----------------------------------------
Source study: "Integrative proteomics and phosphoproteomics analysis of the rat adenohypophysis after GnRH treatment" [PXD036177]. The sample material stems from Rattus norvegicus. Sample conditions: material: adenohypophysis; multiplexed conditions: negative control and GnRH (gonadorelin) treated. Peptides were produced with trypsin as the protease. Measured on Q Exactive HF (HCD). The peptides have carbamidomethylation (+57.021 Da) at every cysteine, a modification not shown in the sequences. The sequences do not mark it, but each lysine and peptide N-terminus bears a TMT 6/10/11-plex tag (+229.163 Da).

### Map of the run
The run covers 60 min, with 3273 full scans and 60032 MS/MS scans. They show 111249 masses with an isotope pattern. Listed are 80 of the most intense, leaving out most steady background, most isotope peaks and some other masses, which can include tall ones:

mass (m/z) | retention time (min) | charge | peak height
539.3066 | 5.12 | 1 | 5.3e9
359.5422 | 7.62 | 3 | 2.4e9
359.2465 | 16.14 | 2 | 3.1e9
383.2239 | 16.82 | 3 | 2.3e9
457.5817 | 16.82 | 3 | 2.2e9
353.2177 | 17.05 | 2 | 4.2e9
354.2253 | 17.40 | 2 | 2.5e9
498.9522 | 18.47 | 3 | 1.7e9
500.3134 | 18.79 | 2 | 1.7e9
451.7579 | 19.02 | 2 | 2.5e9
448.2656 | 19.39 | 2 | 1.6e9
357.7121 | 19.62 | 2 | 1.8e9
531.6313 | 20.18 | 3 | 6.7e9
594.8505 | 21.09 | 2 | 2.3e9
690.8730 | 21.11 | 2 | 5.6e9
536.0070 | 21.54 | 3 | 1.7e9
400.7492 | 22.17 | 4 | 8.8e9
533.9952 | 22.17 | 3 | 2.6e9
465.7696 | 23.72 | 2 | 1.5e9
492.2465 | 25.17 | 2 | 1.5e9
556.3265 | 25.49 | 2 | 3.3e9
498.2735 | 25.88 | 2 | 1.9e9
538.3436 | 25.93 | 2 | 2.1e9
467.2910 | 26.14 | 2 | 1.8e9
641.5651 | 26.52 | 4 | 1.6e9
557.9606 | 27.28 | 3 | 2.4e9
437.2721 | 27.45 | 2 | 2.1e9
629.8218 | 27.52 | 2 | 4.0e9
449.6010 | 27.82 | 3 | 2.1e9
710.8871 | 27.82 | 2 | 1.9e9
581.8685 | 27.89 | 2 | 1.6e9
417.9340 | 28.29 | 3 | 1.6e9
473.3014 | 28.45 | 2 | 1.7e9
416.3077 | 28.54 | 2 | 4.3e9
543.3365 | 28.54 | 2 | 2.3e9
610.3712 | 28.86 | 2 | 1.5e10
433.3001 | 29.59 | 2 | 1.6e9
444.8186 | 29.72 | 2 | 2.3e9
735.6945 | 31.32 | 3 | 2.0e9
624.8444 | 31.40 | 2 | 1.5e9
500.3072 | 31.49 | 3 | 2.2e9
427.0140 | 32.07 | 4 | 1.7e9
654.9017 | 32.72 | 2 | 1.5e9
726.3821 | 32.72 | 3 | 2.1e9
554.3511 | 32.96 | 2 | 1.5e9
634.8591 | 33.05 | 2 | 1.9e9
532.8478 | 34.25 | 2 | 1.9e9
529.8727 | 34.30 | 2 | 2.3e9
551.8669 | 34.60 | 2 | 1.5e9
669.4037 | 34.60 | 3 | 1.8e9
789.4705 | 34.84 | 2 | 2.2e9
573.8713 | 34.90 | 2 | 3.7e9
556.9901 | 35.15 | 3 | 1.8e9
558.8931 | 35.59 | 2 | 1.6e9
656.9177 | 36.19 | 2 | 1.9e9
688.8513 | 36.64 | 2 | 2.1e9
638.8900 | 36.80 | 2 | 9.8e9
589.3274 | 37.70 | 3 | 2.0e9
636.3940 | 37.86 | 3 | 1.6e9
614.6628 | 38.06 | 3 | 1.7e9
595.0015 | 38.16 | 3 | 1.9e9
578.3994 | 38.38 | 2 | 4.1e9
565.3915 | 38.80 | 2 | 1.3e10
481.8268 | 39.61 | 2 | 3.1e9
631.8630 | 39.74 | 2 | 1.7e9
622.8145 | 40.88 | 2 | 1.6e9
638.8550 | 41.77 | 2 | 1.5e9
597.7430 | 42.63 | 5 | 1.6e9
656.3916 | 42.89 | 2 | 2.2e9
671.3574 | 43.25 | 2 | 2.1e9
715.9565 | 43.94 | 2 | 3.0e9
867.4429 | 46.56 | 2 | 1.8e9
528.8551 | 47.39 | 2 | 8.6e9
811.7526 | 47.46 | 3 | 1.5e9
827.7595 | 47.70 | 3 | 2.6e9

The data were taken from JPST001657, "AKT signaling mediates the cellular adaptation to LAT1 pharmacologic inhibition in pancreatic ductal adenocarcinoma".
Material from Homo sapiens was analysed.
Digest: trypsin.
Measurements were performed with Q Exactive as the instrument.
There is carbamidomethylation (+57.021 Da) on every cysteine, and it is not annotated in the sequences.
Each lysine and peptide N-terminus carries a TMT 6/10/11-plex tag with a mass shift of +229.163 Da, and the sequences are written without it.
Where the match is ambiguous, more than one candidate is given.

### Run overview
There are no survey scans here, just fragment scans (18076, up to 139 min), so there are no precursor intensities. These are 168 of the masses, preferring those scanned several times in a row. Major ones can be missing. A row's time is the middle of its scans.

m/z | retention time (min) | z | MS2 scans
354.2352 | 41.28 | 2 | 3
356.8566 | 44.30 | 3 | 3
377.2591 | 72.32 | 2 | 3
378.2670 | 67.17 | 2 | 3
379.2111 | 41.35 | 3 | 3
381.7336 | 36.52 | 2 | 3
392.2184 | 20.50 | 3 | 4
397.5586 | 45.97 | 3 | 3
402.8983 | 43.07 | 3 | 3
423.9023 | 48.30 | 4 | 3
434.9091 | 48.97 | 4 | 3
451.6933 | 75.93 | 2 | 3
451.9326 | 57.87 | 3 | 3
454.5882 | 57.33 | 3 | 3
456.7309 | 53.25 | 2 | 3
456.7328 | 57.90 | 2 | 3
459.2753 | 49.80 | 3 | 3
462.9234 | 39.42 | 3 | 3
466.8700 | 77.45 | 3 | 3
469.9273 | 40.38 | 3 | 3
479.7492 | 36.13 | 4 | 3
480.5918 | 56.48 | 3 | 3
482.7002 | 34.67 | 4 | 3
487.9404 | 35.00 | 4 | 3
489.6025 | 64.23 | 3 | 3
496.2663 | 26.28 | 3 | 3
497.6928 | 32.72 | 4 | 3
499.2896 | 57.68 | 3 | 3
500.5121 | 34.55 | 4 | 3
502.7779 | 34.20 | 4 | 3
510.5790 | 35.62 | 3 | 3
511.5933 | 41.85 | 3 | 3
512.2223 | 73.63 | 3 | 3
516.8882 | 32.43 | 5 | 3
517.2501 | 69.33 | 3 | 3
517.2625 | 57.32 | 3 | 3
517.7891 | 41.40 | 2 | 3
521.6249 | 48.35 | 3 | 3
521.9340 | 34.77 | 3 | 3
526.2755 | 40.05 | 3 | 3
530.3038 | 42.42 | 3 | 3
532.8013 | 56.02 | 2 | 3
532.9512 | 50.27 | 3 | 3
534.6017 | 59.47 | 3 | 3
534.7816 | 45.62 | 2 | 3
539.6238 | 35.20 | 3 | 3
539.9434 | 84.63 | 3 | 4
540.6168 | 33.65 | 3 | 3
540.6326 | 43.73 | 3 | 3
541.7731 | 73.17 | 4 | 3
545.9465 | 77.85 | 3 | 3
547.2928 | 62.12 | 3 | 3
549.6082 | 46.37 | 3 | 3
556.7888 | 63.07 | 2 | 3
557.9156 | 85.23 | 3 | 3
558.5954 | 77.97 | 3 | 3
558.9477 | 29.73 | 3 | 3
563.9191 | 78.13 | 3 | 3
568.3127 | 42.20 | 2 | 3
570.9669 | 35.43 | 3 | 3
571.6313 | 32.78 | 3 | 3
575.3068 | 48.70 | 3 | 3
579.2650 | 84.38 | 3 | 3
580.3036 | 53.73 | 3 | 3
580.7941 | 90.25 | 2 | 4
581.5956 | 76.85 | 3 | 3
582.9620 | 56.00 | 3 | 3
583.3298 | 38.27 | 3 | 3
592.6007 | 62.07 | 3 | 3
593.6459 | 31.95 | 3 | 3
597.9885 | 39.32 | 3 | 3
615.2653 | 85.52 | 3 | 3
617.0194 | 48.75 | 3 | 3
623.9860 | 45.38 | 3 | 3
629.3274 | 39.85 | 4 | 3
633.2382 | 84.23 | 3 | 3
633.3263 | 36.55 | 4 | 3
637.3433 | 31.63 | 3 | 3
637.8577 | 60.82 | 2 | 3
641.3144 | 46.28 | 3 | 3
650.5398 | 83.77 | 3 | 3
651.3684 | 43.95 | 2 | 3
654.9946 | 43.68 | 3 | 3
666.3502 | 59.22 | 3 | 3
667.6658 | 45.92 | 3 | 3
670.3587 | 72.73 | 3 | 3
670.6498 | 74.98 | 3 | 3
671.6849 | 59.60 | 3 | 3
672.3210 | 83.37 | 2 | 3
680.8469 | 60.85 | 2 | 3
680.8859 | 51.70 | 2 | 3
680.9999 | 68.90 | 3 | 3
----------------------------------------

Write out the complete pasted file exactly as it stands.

Source study: "Integrative proteomics and phosphoproteomics analysis of the rat adenohypophysis after GnRH treatment" [PXD036177]. The sample material stems from Rattus norvegicus. Sample conditions: material: adenohypophysis; multiplexed conditions: negative control and GnRH (gonadorelin) treated. Peptides were produced with trypsin as the protease. Measured on Q Exactive HF (HCD). The peptides have carbamidomethylation (+57.021 Da) at every cysteine, a modification not shown in the sequences. The sequences do not mark it, but each lysine and peptide N-terminus bears a TMT 6/10/11-plex tag (+229.163 Da).

### Map of the run
The run covers 60 min, with 3273 full scans and 60032 MS/MS scans. They show 111249 masses with an isotope pattern. Listed are 80 of the most intense, leaving out most steady background, most isotope peaks and some other masses, which can include tall ones:

mass (m/z) | retention time (min) | charge | peak height
539.3066 | 5.12 | 1 | 5.3e9
359.5422 | 7.62 | 3 | 2.4e9
359.2465 | 16.14 | 2 | 3.1e9
383.2239 | 16.82 | 3 | 2.3e9
457.5817 | 16.82 | 3 | 2.2e9
353.2177 | 17.05 | 2 | 4.2e9
354.2253 | 17.40 | 2 | 2.5e9
498.9522 | 18.47 | 3 | 1.7e9
500.3134 | 18.79 | 2 | 1.7e9
451.7579 | 19.02 | 2 | 2.5e9
448.2656 | 19.39 | 2 | 1.6e9
357.7121 | 19.62 | 2 | 1.8e9
531.6313 | 20.18 | 3 | 6.7e9
594.8505 | 21.09 | 2 | 2.3e9
690.8730 | 21.11 | 2 | 5.6e9
536.0070 | 21.54 | 3 | 1.7e9
400.7492 | 22.17 | 4 | 8.8e9
533.9952 | 22.17 | 3 | 2.6e9
465.7696 | 23.72 | 2 | 1.5e9
492.2465 | 25.17 | 2 | 1.5e9
556.3265 | 25.49 | 2 | 3.3e9
498.2735 | 25.88 | 2 | 1.9e9
538.3436 | 25.93 | 2 | 2.1e9
467.2910 | 26.14 | 2 | 1.8e9
641.5651 | 26.52 | 4 | 1.6e9
557.9606 | 27.28 | 3 | 2.4e9
437.2721 | 27.45 | 2 | 2.1e9
629.8218 | 27.52 | 2 | 4.0e9
449.6010 | 27.82 | 3 | 2.1e9
710.8871 | 27.82 | 2 | 1.9e9
581.8685 | 27.89 | 2 | 1.6e9
417.9340 | 28.29 | 3 | 1.6e9
473.3014 | 28.45 | 2 | 1.7e9
416.3077 | 28.54 | 2 | 4.3e9
543.3365 | 28.54 | 2 | 2.3e9
610.3712 | 28.86 | 2 | 1.5e10
433.3001 | 29.59 | 2 | 1.6e9
444.8186 | 29.72 | 2 | 2.3e9
735.6945 | 31.32 | 3 | 2.0e9
624.8444 | 31.40 | 2 | 1.5e9
500.3072 | 31.49 | 3 | 2.2e9
427.0140 | 32.07 | 4 | 1.7e9
654.9017 | 32.72 | 2 | 1.5e9
726.3821 | 32.72 | 3 | 2.1e9
554.3511 | 32.96 | 2 | 1.5e9
634.8591 | 33.05 | 2 | 1.9e9
532.8478 | 34.25 | 2 | 1.9e9
529.8727 | 34.30 | 2 | 2.3e9
551.8669 | 34.60 | 2 | 1.5e9
669.4037 | 34.60 | 3 | 1.8e9
789.4705 | 34.84 | 2 | 2.2e9
573.8713 | 34.90 | 2 | 3.7e9
556.9901 | 35.15 | 3 | 1.8e9
558.8931 | 35.59 | 2 | 1.6e9
656.9177 | 36.19 | 2 | 1.9e9
688.8513 | 36.64 | 2 | 2.1e9
638.8900 | 36.80 | 2 | 9.8e9
589.3274 | 37.70 | 3 | 2.0e9
636.3940 | 37.86 | 3 | 1.6e9
614.6628 | 38.06 | 3 | 1.7e9
595.0015 | 38.16 | 3 | 1.9e9
578.3994 | 38.38 | 2 | 4.1e9
565.3915 | 38.80 | 2 | 1.3e10
481.8268 | 39.61 | 2 | 3.1e9
631.8630 | 39.74 | 2 | 1.7e9
622.8145 | 40.88 | 2 | 1.6e9
638.8550 | 41.77 | 2 | 1.5e9
597.7430 | 42.63 | 5 | 1.6e9
656.3916 | 42.89 | 2 | 2.2e9
671.3574 | 43.25 | 2 | 2.1e9
715.9565 | 43.94 | 2 | 3.0e9
867.4429 | 46.56 | 2 | 1.8e9
528.8551 | 47.39 | 2 | 8.6e9
811.7526 | 47.46 | 3 | 1.5e9
827.7595 | 47.70 | 3 | 2.6e9

The data were taken from JPST001657, "AKT signaling mediates the cellular adaptation to LAT1 pharmacologic inhibition in pancreatic ductal adenocarcinoma".
Material from Homo sapiens was analysed.
Digest: trypsin.
Measurements were performed with Q Exactive as the instrument.
There is carbamidomethylation (+57.021 Da) on every cysteine, and it is not annotated in the sequences.
Each lysine and peptide N-terminus carries a TMT 6/10/11-plex tag with a mass shift of +229.163 Da, and the sequences are written without it.
Where the match is ambiguous, more than one candidate is given.

### Run overview
There are no survey scans here, just fragment scans (18076, up to 139 min), so there are no precursor intensities. These are 168 of the masses, preferring those scanned several times in a row. Major ones can be missing. A row's time is the middle of its scans.

m/z | retention time (min) | z | MS2 scans
354.2352 | 41.28 | 2 | 3
356.8566 | 44.30 | 3 | 3
377.2591 | 72.32 | 2 | 3
378.2670 | 67.17 | 2 | 3
379.2111 | 41.35 | 3 | 3
381.7336 | 36.52 | 2 | 3
392.2184 | 20.50 | 3 | 4
397.5586 | 45.97 | 3 | 3
402.8983 | 43.07 | 3 | 3
423.9023 | 48.30 | 4 | 3
434.9091 | 48.97 | 4 | 3
451.6933 | 75.93 | 2 | 3
451.9326 | 57.87 | 3 | 3
454.5882 | 57.33 | 3 | 3
456.7309 | 53.25 | 2 | 3
456.7328 | 57.90 | 2 | 3
459.2753 | 49.80 | 3 | 3
462.9234 | 39.42 | 3 | 3
466.8700 | 77.45 | 3 | 3
469.9273 | 40.38 | 3 | 3
479.7492 | 36.13 | 4 | 3
480.5918 | 56.48 | 3 | 3
482.7002 | 34.67 | 4 | 3
487.9404 | 35.00 | 4 | 3
489.6025 | 64.23 | 3 | 3
496.2663 | 26.28 | 3 | 3
497.6928 | 32.72 | 4 | 3
499.2896 | 57.68 | 3 | 3
500.5121 | 34.55 | 4 | 3
502.7779 | 34.20 | 4 | 3
510.5790 | 35.62 | 3 | 3
511.5933 | 41.85 | 3 | 3
512.2223 | 73.63 | 3 | 3
516.8882 | 32.43 | 5 | 3
517.2501 | 69.33 | 3 | 3
517.2625 | 57.32 | 3 | 3
517.7891 | 41.40 | 2 | 3
521.6249 | 48.35 | 3 | 3
521.9340 | 34.77 | 3 | 3
526.2755 | 40.05 | 3 | 3
530.3038 | 42.42 | 3 | 3
532.8013 | 56.02 | 2 | 3
532.9512 | 50.27 | 3 | 3
534.6017 | 59.47 | 3 | 3
534.7816 | 45.62 | 2 | 3
539.6238 | 35.20 | 3 | 3
539.9434 | 84.63 | 3 | 4
540.6168 | 33.65 | 3 | 3
540.6326 | 43.73 | 3 | 3
541.7731 | 73.17 | 4 | 3
545.9465 | 77.85 | 3 | 3
547.2928 | 62.12 | 3 | 3
549.6082 | 46.37 | 3 | 3
556.7888 | 63.07 | 2 | 3
557.9156 | 85.23 | 3 | 3
558.5954 | 77.97 | 3 | 3
558.9477 | 29.73 | 3 | 3
563.9191 | 78.13 | 3 | 3
568.3127 | 42.20 | 2 | 3
570.9669 | 35.43 | 3 | 3
571.6313 | 32.78 | 3 | 3
575.3068 | 48.70 | 3 | 3
579.2650 | 84.38 | 3 | 3
580.3036 | 53.73 | 3 | 3
580.7941 | 90.25 | 2 | 4
581.5956 | 76.85 | 3 | 3
582.9620 | 56.00 | 3 | 3
583.3298 | 38.27 | 3 | 3
592.6007 | 62.07 | 3 | 3
593.6459 | 31.95 | 3 | 3
597.9885 | 39.32 | 3 | 3
615.2653 | 85.52 | 3 | 3
617.0194 | 48.75 | 3 | 3
623.9860 | 45.38 | 3 | 3
629.3274 | 39.85 | 4 | 3
633.2382 | 84.23 | 3 | 3
633.3263 | 36.55 | 4 | 3
637.3433 | 31.63 | 3 | 3
637.8577 | 60.82 | 2 | 3
641.3144 | 46.28 | 3 | 3
650.5398 | 83.77 | 3 | 3
651.3684 | 43.95 | 2 | 3
654.9946 | 43.68 | 3 | 3
666.3502 | 59.22 | 3 | 3
667.6658 | 45.92 | 3 | 3
670.3587 | 72.73 | 3 | 3
670.6498 | 74.98 | 3 | 3
671.6849 | 59.60 | 3 | 3
672.3210 | 83.37 | 2 | 3
680.8469 | 60.85 | 2 | 3
680.8859 | 51.70 | 2 | 3
680.9999 | 68.90 | 3 | 3